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Chovoth, a blend of religion and culture

By Anil Sastry



Ganesh idols ready for the `Chovoth' festival in Goa.

PANAJI, SEPT. 11. A mention of Goa brings to one's mind the fun derived from ``the Sun, sand and beaches'' and the impressive New-Year bashes here. Many know little about its various religious festivals that reunite families.

The Hindu festival season begins here with Krishna Janmashtami after the Ashaadha month. The most significant among them is `Ganesh Chaturthi,' traditionally called `Chovoth,' an excellent blend of religion and Goa's art and culture.

`Chovoth' is popular in Goa and Maharashtra alike. It is the time in Goa when the townships become empty. People rush to the countryside, awaken sleepy villages and fill the air with the tunes of fugadi (a traditional folk dance). Food lovers have a field day throughout the week, with sweets such as `pattoli,' `neuryo' and `modak' available in plenty.

Homecoming

The celebrations begin on September 18 and continue for almost a week. Villages nestled amidst hillocks and vast fields resound with the joyous fugadi and the boom of firecrackers. Almost every Hindu Goan returns to his ancestral house for the grand occasion, wherever he is. With educational institutions being closed for about a week and the holiday on Chaturthi and Panchami, there is ample time for a family get-together.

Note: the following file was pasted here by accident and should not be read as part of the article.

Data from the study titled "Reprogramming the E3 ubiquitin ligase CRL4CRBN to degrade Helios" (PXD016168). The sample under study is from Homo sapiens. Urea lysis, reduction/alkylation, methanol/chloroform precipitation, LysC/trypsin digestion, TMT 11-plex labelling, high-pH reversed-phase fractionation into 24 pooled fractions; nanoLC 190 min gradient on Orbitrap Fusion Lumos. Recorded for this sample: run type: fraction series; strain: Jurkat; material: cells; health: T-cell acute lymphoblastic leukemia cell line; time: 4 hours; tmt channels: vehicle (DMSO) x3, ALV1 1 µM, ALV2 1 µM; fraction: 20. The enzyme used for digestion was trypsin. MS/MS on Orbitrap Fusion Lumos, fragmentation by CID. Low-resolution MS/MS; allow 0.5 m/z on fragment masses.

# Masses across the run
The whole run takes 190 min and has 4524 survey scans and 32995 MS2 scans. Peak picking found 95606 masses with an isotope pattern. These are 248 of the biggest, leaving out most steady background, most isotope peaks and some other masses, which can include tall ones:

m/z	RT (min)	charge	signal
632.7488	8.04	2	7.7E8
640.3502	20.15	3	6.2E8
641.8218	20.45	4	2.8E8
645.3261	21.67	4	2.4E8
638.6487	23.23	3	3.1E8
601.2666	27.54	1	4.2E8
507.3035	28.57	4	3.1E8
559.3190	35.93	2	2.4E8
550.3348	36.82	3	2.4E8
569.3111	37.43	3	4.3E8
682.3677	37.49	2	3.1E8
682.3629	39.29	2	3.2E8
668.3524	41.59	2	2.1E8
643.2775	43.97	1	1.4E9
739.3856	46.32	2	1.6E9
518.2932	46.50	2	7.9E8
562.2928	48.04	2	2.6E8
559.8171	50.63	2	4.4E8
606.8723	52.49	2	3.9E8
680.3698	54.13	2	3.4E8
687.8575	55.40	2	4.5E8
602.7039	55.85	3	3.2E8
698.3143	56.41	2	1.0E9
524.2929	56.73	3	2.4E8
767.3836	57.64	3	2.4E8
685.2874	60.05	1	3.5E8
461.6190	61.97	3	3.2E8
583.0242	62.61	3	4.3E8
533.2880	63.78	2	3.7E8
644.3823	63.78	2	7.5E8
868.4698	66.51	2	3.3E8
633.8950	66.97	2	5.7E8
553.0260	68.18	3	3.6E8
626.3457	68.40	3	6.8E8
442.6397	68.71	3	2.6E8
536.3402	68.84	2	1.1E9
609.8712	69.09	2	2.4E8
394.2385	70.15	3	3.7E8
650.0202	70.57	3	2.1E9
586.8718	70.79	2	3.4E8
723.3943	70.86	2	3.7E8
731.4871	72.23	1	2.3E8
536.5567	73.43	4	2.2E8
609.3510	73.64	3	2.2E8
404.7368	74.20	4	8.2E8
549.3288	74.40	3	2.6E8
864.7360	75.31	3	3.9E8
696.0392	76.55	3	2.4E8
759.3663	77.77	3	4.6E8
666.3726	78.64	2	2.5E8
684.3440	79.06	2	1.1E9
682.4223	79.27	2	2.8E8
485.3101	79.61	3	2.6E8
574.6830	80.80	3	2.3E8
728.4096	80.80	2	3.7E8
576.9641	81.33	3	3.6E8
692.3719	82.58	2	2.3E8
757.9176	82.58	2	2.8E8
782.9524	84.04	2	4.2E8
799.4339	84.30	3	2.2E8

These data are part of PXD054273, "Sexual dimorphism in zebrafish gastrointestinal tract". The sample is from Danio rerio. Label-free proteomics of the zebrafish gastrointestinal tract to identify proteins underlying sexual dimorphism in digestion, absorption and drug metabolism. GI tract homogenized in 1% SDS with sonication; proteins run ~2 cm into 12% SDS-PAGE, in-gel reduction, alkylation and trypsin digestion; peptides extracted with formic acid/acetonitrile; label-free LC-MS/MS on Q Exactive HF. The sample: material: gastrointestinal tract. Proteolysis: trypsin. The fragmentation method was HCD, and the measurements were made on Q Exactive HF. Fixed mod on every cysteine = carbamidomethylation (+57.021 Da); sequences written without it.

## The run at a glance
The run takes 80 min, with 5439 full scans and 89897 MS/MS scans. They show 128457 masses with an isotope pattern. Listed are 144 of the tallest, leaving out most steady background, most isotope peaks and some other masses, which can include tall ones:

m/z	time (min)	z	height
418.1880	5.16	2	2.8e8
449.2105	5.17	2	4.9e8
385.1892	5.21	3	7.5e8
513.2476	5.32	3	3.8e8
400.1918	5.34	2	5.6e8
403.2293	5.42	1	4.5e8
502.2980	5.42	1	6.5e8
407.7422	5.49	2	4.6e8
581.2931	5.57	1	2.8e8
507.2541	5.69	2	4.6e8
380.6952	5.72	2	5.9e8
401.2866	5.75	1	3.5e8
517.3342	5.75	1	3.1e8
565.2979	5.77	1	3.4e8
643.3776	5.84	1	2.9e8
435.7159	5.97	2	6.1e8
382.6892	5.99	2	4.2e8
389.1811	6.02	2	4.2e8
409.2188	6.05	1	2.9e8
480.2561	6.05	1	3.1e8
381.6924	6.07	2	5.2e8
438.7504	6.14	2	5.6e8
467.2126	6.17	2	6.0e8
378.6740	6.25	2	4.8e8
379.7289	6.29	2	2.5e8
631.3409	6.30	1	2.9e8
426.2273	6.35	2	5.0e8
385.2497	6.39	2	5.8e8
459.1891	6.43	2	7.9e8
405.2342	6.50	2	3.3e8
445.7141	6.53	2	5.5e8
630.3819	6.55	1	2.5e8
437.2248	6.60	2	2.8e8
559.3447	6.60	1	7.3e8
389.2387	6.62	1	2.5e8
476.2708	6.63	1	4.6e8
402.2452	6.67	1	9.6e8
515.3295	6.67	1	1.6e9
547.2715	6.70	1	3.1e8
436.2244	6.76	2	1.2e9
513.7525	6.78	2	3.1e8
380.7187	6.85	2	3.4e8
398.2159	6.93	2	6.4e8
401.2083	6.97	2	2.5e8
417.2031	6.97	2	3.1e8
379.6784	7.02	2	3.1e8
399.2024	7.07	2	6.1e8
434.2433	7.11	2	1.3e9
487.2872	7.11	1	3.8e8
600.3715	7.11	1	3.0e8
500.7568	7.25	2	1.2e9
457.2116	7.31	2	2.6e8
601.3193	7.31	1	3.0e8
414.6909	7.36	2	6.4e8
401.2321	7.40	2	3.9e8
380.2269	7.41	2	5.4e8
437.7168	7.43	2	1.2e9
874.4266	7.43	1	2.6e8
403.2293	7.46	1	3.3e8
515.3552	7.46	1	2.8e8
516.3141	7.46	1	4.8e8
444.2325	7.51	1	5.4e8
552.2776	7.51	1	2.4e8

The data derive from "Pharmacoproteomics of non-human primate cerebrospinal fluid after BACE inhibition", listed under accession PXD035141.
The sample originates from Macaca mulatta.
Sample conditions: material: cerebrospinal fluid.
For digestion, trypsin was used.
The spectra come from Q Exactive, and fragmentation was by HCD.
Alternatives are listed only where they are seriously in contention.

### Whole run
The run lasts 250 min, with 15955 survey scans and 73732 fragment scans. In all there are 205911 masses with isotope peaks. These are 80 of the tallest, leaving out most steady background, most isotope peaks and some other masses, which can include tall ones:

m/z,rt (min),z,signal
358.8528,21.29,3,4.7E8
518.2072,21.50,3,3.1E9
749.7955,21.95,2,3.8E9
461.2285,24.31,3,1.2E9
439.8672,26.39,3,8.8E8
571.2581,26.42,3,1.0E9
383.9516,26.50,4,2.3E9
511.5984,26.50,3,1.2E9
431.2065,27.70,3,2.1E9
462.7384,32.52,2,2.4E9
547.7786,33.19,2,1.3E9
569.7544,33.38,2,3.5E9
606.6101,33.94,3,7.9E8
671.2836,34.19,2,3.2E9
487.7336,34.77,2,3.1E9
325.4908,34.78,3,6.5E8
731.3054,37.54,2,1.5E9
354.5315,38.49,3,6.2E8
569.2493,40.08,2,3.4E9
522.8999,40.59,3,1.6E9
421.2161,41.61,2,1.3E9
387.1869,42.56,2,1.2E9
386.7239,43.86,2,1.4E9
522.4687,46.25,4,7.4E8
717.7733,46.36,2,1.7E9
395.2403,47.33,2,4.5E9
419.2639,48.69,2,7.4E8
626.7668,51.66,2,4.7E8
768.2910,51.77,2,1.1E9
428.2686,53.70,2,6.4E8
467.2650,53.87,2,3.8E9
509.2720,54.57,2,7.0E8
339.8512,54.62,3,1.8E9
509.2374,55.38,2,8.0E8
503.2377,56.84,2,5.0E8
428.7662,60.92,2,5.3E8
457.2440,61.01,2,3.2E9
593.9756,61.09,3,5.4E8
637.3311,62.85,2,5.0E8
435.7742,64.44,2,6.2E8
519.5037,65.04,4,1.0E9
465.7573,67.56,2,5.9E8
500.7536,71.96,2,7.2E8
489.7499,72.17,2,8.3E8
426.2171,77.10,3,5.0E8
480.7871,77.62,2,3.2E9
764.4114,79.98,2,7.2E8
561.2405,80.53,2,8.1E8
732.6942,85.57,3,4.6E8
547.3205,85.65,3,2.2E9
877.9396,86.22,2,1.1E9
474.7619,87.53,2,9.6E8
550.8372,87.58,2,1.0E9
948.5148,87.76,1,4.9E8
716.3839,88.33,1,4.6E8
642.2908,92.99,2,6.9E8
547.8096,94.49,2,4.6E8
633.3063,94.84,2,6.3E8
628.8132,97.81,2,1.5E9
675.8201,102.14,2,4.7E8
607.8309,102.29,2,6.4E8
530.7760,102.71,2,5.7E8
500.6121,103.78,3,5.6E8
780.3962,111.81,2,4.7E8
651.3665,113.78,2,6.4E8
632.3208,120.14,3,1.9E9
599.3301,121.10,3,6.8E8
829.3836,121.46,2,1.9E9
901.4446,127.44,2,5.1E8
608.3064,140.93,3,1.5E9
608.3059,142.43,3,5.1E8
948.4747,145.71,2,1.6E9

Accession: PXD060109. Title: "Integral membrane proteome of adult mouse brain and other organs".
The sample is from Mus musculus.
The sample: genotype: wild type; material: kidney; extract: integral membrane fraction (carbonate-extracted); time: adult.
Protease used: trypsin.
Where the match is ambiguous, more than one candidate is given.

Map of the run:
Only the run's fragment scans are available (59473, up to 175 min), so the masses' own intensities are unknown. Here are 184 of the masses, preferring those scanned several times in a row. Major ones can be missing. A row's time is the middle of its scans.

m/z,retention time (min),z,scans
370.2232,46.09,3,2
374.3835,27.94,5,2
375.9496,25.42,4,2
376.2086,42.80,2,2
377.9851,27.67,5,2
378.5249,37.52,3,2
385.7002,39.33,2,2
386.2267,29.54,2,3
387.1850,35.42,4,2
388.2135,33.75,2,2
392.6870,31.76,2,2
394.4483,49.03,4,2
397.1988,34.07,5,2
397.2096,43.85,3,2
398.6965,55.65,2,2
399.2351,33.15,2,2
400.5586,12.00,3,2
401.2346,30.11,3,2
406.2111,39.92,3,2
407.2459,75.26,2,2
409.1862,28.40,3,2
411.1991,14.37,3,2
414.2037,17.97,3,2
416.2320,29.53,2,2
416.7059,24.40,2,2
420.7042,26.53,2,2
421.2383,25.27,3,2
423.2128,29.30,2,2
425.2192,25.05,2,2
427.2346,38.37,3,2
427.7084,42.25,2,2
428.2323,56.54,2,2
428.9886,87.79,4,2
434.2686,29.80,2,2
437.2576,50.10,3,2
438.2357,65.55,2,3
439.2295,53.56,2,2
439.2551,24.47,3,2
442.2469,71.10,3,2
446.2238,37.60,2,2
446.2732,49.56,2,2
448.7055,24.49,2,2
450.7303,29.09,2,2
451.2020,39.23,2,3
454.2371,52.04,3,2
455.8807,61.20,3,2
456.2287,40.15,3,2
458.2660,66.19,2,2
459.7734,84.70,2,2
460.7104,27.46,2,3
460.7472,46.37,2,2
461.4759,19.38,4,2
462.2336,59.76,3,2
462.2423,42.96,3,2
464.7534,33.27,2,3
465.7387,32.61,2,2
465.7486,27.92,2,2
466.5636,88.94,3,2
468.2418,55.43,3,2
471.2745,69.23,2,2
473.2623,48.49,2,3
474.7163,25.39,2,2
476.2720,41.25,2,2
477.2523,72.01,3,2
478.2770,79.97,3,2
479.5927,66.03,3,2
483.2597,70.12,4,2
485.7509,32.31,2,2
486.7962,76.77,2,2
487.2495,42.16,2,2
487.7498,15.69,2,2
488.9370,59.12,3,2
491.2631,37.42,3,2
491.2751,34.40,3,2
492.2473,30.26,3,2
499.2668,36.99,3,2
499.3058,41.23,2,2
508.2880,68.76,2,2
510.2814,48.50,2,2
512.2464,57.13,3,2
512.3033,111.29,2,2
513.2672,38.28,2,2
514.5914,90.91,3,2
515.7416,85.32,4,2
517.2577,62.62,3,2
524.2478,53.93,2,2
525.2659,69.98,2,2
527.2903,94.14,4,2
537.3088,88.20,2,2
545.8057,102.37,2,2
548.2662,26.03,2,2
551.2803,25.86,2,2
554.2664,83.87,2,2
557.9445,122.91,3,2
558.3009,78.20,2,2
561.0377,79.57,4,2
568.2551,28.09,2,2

What begins with the installation puja by the Bhatt (priest), culminates in the `uttar puja' which ends the divinity of the idol. After that, it is just another clay idol to be carried ceremoniously and immersed in the waters of the nearest pond, tank, river or sea, to the tuneful chanting of ``Ganapati Bap'pa moria, fuddchea vorsa lovkar eia.''

Apart from idols, people make several other figures called `chitram.' Some of them are mobile; others have decoration and music too. People visit relatives, friends and even total strangers, curious to see whose `chitram' is the best.

After a hectic time in the kitchen making mouth-watering preparations, women let their hair down and join the fugadi with traditional chants in the evening.

Girls, mothers and even grandmothers visit houses in the `vaddo' (locality). Later, it is the turn of the men-folk to do the rounds with their tablas, cymbals and harmonium, singing the `aratis.' These days, the Sarvajanik Ganapati, — the puja of a huge idol at a public place — is becoming popular.

Craftsmen busy

Well before the festival, Goa's talented craftsmen, especially in Morjim, Mandrem and Parxem in Pernem, get busy making clay idols of different types. Idols are painted in a blend of vibrant colours to bring out every aspect of Ganesha's divinity and traits. The High Court's ban on plaster of Paris idols has made the traditional craftsmen busier.

The Goa State Handicrafts Corporation has taken the lead in providing clay idols by bringing together clay idol makers in the State.

``Efforts are made to provide them market so that they survive and so too our tradition,'' says the Corporation chairman, Damodar Naik. The corporation has registered 186 Goan artisans who make clay idols.

Mr. Naik said that from the next year onwards the corporation would provide raw material — clay and colours — to the artisans.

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